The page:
Investing in Women Yields Dividends

Investing in Women panelists discuss FINCA's efforts to help women escape poverty.

To get an early start on the global celebration of International Women’s Day, FINCA pulled a panel of experts together to talk about how investing in women yields dividends. During the 50-minute virtual event, more than sixty FINCA supporters from across the United States and Canada had a chance to hear from and ask questions to our panelists.

At the start of the event, Drew Boshell, the moderator of the panel, brought up the topic that was on everyone’s mind: the impact of Covid-19 on women’s empowerment. Drew noted that the pandemic is having a disproportionate impact on women. He quoted a new report from UN Women and the UNDP that by the end of this year 47 million additional women will be living in extreme poverty, on less than $1.90 per day.

Mirela Pekmezi, who works for FINCA in the Democratic Republic of the Congo (DR Congo) and previously worked for FINCA in Haiti, said that she wasn’t surprised at all by these findings. Women, she noted, have the smallest businesses and the smallest income. “They live on a day-to-day basis.” When the economy slumped at the start of the pandemic, most of them had nowhere to turn. Women are more likely to lose employment. They have to look after the kids. Making it all the more important that FINCA was investing in women.

One of Mirela’s co-panelists, Colleen Zakrewsky, took the argument even further. Colleen, who leads development and communications at FINCA International, reminded everyone that “women have faced more prejudice in almost every facet of life” for pretty much all of recorded history. “We’re making progress,” Colleen noted, “but we haven’t yet realized full equality.” She went on to quote a series of statistics from FINCA’s in-house research on the disproportionate impact of the pandemic on women:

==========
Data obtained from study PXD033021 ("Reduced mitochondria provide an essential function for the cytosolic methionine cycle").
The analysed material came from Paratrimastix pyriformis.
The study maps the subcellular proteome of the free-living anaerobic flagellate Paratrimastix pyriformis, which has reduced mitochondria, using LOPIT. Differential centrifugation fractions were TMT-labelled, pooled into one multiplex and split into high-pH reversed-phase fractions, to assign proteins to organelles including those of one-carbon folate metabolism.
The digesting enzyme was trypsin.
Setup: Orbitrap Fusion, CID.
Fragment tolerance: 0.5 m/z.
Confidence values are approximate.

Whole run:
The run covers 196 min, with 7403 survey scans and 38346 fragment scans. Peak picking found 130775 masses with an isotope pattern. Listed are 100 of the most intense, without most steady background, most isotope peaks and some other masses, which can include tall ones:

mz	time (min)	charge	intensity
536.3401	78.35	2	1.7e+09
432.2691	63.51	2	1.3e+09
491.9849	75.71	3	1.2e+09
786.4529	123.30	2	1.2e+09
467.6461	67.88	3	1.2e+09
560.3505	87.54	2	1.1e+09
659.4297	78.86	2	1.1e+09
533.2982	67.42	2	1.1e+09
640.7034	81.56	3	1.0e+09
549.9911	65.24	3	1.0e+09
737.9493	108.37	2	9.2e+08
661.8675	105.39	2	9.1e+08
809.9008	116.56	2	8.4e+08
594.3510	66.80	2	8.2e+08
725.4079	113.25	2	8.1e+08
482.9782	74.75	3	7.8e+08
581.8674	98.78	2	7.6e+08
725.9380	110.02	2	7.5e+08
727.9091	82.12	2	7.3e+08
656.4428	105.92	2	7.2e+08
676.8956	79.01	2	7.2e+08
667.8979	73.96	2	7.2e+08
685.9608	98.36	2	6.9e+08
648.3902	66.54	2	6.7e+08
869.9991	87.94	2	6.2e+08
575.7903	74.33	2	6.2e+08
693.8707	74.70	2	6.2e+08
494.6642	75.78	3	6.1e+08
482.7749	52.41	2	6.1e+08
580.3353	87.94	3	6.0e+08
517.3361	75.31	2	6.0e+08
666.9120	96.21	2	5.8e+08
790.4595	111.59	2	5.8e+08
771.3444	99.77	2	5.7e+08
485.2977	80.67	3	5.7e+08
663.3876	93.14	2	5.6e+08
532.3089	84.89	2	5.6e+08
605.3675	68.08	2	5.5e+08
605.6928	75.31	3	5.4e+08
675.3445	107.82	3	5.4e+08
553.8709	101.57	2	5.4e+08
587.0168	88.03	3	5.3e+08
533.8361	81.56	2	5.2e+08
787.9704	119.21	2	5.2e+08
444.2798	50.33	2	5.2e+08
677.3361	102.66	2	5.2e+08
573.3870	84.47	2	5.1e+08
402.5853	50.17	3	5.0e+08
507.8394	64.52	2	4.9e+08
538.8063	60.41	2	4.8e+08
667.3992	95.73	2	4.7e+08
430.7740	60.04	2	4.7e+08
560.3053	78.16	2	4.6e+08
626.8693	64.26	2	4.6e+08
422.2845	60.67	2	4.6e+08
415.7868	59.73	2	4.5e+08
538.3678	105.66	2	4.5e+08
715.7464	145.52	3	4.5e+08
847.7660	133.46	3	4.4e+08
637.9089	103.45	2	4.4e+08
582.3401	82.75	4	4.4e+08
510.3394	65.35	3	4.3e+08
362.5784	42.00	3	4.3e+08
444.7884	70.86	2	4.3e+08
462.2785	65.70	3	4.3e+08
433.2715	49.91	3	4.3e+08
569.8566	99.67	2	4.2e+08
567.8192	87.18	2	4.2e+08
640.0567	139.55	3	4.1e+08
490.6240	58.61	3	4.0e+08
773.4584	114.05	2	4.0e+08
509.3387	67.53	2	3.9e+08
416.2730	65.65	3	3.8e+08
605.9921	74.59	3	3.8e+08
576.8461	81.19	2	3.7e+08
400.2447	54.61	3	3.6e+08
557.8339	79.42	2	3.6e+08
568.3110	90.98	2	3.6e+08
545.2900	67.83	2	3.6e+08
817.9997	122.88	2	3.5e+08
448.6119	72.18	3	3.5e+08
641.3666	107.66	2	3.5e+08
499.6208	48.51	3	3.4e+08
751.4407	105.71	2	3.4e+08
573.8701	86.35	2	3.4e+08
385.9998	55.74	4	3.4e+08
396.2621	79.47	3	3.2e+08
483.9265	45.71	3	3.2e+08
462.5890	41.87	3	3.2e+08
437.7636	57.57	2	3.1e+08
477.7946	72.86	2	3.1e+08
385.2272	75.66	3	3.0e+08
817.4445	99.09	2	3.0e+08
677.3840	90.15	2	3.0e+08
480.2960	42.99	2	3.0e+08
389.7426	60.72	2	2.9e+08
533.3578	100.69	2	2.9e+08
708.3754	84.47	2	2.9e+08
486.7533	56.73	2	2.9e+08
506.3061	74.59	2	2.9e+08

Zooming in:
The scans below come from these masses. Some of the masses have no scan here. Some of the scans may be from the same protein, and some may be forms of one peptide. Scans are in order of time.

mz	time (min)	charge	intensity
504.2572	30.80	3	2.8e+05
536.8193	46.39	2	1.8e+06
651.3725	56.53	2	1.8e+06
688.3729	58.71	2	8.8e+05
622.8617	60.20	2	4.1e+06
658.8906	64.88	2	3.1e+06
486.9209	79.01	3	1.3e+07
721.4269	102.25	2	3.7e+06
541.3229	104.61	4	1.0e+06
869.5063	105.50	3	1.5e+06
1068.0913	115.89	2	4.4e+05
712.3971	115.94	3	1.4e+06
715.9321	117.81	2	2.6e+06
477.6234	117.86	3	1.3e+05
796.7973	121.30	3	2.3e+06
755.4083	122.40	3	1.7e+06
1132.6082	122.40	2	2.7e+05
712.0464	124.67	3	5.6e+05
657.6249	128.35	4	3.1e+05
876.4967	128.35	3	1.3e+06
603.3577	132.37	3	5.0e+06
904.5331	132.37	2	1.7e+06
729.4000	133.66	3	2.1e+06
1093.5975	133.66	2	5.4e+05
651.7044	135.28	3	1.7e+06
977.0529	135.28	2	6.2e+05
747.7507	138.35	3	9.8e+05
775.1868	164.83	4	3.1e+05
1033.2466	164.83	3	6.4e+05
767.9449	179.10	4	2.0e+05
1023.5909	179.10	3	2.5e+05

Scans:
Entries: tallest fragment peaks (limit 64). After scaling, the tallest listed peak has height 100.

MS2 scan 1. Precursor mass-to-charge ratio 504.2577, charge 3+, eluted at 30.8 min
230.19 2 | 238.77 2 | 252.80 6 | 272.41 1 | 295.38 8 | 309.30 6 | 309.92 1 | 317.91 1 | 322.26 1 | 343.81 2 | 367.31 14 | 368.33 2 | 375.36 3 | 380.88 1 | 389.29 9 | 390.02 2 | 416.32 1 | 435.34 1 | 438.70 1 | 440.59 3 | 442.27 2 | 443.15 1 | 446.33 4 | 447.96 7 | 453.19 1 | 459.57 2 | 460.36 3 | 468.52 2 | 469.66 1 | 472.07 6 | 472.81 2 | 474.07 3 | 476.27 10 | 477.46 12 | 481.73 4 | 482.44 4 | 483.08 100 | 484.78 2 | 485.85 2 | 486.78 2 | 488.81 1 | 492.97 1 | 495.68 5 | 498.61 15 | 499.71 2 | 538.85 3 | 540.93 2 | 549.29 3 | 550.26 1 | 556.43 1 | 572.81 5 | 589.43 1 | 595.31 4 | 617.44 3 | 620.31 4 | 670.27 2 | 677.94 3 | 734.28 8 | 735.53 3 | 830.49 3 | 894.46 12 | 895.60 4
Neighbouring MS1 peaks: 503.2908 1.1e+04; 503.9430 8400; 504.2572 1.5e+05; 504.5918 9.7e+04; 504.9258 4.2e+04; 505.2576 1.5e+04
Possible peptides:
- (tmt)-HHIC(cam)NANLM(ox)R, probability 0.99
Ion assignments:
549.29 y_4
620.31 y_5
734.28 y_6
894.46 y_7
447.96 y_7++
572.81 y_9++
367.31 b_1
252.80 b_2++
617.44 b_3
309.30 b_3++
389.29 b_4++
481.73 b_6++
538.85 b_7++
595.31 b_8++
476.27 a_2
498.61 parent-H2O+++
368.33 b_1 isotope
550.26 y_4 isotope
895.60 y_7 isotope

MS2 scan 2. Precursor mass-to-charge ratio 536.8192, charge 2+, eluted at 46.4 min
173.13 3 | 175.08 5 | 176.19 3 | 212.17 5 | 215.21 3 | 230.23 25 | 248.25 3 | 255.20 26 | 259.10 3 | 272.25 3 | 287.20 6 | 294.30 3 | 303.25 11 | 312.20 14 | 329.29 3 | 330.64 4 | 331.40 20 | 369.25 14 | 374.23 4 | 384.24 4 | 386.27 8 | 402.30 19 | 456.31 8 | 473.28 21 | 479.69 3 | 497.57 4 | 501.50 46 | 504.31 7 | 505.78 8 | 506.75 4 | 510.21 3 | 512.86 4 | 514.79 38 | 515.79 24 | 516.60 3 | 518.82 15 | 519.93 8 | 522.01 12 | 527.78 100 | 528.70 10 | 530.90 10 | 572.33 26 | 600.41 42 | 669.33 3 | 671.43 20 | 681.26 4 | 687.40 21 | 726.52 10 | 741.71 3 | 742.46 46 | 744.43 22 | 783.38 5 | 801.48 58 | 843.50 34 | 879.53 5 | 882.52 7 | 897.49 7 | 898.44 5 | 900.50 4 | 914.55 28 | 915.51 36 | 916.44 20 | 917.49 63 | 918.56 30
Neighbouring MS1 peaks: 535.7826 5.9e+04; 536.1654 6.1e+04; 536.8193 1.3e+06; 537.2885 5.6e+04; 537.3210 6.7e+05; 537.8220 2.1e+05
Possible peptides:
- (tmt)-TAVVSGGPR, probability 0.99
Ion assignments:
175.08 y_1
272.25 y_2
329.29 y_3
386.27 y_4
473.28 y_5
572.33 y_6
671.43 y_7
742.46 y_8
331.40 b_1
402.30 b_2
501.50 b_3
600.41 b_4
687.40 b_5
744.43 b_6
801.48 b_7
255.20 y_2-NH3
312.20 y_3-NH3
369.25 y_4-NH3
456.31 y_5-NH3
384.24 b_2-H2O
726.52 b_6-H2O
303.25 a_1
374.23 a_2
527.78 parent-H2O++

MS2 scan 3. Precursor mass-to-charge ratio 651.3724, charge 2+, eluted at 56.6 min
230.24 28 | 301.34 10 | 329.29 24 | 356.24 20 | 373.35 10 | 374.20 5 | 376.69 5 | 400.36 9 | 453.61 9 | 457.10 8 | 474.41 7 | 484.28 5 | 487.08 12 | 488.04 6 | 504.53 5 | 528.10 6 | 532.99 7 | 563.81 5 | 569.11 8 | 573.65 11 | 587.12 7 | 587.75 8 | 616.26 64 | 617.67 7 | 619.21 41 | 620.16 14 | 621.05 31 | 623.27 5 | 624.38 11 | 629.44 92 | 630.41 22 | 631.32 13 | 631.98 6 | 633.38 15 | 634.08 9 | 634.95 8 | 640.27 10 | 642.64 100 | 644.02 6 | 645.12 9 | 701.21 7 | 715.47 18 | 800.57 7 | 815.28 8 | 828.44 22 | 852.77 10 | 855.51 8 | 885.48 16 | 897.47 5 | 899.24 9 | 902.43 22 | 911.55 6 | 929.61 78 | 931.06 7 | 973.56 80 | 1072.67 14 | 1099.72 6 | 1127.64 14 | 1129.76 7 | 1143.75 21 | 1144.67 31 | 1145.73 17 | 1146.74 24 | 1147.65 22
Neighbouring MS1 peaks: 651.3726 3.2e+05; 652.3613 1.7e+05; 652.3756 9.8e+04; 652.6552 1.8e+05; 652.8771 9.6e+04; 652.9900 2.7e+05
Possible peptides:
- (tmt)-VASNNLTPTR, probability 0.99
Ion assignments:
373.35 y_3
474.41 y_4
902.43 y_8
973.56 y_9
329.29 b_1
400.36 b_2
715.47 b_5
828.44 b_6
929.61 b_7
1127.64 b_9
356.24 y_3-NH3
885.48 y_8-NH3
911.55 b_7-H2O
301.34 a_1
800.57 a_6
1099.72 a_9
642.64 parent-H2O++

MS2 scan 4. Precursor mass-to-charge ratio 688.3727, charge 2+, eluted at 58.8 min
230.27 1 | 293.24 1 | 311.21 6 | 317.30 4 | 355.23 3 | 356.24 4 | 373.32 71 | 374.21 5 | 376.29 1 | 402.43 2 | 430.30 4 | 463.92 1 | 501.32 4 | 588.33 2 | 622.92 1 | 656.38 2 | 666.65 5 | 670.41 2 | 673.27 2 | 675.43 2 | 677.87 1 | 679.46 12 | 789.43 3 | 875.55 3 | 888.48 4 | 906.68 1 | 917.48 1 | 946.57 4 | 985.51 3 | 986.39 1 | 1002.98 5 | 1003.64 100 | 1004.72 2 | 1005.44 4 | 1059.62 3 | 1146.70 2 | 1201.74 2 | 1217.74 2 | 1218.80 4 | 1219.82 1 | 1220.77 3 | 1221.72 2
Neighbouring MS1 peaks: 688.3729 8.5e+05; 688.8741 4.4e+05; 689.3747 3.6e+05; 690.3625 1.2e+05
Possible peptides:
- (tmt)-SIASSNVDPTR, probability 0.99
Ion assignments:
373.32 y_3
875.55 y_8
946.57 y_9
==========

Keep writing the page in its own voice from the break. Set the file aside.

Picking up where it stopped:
• 61% of female clients cut non-essential expenditures (which, in the countries in which FINCA works, are things like soap and sugar) compared with 52% of men,
  • 32% of women cut a meal compared with 22% of men, and
  • 9% of female clients reported going hungry compared with just 3% of male clients.

Reflecting on Colleen’s comments, Drew acknowledged that it is terrible that anyone, man, woman or child would have to go hungry or reduce the number of meals consumed, but even worse to see that gender alone is so highly correlated to abject poverty.

Sally Yacoub, a gender equality and inclusion expert, and Mirela then looked at the positives. There are a lot of good things happening too. Mirela noted that from Haiti to DRC, wherever she goes with her FINCA t-shirt people are happy to see her. “We have helped so many people and they are so grateful.” From training in financial literacy to the loans FINCA makes and its investments in building out a network of agents are seen in hugely positive terms by clients.

And Sally noted that “FINCA is really good at integrating gender into everything, as an employer and as a service provider for the most vulnerable communities.” For example, FINCA’s movement toward credit scoring rather than requiring collateral is helping ensure that women with solid businesses can get loans.

In the DR Congo, Sally and Mirela described how FINCA tailored its products to the needs and realities of women. For example, compared with men, women’s businesses more often are informal. In addition, Congolese women typically have little or no collateral and suffer from time poverty (due to their family responsibilities) and often are illiterate.

To combat these inequalities, Mirela was proud to announce that FINCA DR Congo recently introduced a new loan product called Juste Pour Elle (Just for Her). Mirela told the audience that “women receive preferential conditions that make it easier for them to access the loan” and went on to state that the focus was “trying to empower them and not to hand the business to the men.”

And in response to one of the first questions from the audience, Sally reminded participants that women’s financial inclusion is a human right. They have the right to be included. Plus gender equality makes economic sense. Investing in women, Sally concluded, most certainly yields dividends.

Watch a recording of the discussion below: